In many respects, I am kind of glad of my current wargaming solitude. I play with myself, so no longer have the annoyance of players leaking gamesmanship all over the table. In this increasingly polarized world, it does make sense to relax, be nice and enjoy your hobby. After all, winning isn’t everything! Really, it’s not!

THERE’S a breathless hush in the Close to-night –
Ten to make and the match to win –
A bumping pitch and a blinding light,
An hour to play and the last man in.
And it’s not for the sake of a ribboned coat,
Or the selfish hope of a season’s fame,
But his Captain’s hand on his shoulder smote
“Play up! play up! and play the game!”

Vitai Lampada by Sir Henry Newbolt

The next post from here will be game based – yes gentle reader, I am planning on playing with myself some more. My target, refight the entire Peloponnesian War between now and the end of January. Well, we all have to dream 🙂


Play nice, roll high, and enjoy the game!

Greeks and another Diversion

Back in May 2019 in Moving Right Along – Wargaming Tasks – 2019 update!, back before the plague, I noted that I had received

Heroics and Ros 6mm Greeks for yet another Ancient project. I am still waiting on the delivery from Rapier Miniatures, but I fear these are the first order to the Philippines to go astray as it has been over 6 months now Update (May 1st) – I just received an email from Stefan at Rapier (not bad, about one hour after posting this) to note that the parcel was sent but they will send again. Brilliant service guys – thank you.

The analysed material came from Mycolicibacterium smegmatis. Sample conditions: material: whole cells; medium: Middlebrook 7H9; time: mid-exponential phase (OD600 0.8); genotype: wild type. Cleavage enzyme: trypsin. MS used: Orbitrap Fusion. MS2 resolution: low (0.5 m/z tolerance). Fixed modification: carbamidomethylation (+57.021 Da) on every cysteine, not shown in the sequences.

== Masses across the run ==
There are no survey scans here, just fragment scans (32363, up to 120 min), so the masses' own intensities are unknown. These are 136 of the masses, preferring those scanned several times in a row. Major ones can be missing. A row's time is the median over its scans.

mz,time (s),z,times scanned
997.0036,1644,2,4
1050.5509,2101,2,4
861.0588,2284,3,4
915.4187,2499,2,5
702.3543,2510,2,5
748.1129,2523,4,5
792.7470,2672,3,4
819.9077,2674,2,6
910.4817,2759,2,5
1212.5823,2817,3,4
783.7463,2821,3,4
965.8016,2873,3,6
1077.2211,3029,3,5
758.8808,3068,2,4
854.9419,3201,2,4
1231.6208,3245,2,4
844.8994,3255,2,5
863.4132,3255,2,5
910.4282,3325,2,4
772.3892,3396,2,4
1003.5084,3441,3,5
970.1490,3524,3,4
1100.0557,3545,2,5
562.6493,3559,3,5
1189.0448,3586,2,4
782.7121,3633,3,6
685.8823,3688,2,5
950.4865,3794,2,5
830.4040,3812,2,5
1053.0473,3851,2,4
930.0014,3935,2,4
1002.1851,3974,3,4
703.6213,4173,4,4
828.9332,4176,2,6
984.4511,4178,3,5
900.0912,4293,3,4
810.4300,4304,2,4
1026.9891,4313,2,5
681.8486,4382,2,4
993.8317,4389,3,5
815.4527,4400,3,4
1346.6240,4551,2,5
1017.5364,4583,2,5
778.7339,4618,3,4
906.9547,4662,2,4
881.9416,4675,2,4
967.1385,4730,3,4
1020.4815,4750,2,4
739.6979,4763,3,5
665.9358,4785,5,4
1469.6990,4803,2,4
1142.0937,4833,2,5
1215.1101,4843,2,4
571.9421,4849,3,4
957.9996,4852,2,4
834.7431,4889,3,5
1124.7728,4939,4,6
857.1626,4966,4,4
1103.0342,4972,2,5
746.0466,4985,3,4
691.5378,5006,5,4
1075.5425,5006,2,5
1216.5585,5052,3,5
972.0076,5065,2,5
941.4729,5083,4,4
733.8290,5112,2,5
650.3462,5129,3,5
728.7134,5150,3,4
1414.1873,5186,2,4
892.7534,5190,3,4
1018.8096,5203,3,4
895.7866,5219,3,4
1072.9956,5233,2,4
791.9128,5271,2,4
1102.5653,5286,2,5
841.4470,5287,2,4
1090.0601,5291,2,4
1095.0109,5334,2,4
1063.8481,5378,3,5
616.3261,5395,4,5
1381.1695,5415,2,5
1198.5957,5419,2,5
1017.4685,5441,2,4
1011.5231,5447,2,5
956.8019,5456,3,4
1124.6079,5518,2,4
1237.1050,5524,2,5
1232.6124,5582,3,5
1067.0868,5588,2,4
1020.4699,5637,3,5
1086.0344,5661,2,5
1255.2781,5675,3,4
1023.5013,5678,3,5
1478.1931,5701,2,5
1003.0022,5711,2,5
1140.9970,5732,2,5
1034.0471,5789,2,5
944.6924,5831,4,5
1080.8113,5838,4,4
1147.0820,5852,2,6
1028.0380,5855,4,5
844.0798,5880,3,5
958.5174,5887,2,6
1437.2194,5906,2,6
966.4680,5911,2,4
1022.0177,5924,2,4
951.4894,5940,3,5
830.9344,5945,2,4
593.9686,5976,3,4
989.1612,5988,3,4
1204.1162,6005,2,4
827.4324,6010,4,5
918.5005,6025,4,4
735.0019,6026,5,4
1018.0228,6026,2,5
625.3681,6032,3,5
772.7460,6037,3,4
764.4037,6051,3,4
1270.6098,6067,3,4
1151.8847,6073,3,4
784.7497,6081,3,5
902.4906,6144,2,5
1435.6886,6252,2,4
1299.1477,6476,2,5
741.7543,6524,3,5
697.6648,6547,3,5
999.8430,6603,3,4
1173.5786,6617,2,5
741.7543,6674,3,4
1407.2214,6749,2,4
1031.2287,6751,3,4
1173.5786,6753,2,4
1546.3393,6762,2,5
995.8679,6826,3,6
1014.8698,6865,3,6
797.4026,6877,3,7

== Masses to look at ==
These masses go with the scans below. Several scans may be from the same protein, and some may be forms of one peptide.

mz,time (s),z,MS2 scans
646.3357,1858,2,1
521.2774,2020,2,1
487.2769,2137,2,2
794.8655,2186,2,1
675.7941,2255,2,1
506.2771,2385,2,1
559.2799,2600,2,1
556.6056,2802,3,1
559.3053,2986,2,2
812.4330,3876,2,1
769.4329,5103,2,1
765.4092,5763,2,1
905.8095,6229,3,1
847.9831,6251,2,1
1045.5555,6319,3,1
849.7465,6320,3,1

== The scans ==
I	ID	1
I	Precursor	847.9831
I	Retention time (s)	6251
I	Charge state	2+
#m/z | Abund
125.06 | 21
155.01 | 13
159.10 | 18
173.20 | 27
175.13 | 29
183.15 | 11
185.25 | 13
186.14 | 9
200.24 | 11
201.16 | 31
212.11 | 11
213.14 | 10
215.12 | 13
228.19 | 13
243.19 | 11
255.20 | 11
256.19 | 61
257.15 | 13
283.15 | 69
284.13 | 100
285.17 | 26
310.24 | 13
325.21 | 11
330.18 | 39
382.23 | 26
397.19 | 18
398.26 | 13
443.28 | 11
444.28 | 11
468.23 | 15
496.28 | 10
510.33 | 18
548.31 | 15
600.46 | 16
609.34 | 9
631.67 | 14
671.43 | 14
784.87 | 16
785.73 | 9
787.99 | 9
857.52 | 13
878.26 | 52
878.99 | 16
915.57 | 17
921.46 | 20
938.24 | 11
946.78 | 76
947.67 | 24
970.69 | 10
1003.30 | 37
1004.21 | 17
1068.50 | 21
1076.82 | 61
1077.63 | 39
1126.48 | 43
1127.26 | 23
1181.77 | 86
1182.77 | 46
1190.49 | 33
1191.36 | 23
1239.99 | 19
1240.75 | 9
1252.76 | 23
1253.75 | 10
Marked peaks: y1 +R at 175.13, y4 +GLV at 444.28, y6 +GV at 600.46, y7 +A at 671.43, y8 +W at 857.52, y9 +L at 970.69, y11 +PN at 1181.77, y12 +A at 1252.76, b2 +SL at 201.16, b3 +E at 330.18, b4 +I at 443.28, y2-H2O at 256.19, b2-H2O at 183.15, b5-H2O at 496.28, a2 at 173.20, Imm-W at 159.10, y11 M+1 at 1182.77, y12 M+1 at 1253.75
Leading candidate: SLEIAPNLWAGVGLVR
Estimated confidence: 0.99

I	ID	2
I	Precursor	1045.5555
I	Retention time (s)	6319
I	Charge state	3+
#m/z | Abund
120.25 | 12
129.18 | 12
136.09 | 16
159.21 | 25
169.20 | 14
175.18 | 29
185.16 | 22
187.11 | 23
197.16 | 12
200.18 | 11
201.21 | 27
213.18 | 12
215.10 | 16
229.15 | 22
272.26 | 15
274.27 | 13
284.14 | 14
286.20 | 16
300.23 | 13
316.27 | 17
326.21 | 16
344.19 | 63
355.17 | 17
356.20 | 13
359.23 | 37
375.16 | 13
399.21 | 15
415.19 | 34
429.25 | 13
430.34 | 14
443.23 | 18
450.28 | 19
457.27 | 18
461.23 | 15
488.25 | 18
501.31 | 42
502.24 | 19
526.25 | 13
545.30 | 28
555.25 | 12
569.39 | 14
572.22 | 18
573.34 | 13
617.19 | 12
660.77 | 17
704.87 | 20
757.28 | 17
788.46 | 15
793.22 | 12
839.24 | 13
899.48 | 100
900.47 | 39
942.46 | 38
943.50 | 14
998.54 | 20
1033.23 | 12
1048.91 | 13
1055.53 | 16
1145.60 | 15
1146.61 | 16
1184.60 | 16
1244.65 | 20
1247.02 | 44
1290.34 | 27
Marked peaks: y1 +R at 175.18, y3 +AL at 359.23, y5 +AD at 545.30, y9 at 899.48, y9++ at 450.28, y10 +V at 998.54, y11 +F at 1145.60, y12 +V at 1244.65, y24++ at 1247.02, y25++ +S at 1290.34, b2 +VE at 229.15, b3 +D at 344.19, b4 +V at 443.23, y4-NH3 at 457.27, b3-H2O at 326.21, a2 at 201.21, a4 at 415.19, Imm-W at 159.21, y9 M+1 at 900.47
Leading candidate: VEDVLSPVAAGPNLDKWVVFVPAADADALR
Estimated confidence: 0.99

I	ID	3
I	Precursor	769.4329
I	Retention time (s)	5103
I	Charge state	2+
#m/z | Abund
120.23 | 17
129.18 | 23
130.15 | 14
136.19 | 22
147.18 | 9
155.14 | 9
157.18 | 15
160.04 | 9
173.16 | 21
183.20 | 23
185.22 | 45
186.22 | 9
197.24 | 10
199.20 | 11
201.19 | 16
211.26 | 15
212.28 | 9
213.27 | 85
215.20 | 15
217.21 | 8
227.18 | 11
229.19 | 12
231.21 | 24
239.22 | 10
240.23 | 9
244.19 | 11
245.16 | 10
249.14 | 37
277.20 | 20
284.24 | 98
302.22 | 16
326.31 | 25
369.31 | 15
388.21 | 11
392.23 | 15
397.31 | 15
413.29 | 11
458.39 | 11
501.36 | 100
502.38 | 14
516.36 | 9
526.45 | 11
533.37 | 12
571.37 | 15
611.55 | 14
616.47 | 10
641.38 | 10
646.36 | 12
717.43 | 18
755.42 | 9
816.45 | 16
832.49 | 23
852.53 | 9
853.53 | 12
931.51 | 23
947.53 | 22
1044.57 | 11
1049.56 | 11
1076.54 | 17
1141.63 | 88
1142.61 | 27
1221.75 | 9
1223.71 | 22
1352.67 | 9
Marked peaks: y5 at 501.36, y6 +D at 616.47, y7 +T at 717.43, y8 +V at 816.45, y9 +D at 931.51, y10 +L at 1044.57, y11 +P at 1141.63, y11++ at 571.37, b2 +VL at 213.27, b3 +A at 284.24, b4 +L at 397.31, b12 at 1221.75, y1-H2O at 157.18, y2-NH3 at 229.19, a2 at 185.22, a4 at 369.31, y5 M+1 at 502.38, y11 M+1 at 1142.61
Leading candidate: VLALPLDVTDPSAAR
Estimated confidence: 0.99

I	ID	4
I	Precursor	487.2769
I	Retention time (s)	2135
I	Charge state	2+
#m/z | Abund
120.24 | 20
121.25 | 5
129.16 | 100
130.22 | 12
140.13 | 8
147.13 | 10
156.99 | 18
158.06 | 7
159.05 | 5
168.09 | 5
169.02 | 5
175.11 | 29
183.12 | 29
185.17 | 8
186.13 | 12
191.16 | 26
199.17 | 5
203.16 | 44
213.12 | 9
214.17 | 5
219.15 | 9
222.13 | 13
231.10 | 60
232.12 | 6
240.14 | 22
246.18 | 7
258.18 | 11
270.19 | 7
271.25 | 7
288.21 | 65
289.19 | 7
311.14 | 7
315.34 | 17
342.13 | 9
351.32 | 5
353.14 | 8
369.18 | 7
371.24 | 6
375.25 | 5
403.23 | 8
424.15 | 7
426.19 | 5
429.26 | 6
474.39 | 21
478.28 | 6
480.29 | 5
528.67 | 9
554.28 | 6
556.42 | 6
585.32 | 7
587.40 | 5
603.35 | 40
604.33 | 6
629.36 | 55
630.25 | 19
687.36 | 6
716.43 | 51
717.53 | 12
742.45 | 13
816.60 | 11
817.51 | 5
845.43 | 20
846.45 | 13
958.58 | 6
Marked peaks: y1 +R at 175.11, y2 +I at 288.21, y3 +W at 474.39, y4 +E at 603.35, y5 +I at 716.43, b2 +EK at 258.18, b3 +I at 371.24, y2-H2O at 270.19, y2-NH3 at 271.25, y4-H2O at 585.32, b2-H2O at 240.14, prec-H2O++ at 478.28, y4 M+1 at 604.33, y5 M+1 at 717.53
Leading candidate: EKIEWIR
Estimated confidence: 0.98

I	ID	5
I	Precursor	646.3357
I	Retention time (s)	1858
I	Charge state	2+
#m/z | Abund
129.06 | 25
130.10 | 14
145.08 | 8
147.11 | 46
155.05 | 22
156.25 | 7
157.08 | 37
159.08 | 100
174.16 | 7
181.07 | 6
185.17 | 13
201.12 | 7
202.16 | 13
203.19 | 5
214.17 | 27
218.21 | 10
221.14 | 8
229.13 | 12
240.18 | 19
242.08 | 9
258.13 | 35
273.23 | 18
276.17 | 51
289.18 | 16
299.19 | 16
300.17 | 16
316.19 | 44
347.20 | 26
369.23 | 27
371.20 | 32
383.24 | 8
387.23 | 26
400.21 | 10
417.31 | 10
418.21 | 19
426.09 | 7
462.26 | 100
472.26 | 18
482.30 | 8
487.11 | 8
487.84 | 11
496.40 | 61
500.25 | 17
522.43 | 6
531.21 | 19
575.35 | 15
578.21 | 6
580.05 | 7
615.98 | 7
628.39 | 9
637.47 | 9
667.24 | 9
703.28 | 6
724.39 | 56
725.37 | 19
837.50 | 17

The Rapier Greeks duly arrived and the original parcel was received back at Rapier in the UK a few days after a replacement order was sent to me. Ah the vagaries of PhilPost. I digress however.

Last year I had also read a fair bit of Greek history, both land battles and naval, and had decided, with all those 6mm Greeks, along with a couple of fleet packs of Navwar’s 1/1200 ancient ships and a copy of GMT’s Galley, to refight the Peloponnesian War, both on land and sea, as a project.

Reading Battles and Battlefields of Ancient Greece – A Guide to Their History, Topography and Archaeology – Book Review along with Great Battles of the Classical Greek World – Review and it occurred to me that I would have the figures available and the information to pretty much refight all the Greek vs Greek battles of the classical world in 6mm on a 2 foot square board (yes, wargamer’s megalomania at its best).

Enter the plague! Several months of listless inactivity followed by a home move out of Metro Manila to a province and I had achieved absolutely nothing. In my defense, there was a good deal of work pressure at the same time as quarantine lockdowns and what-not (yes, I know, an excuse not a reason).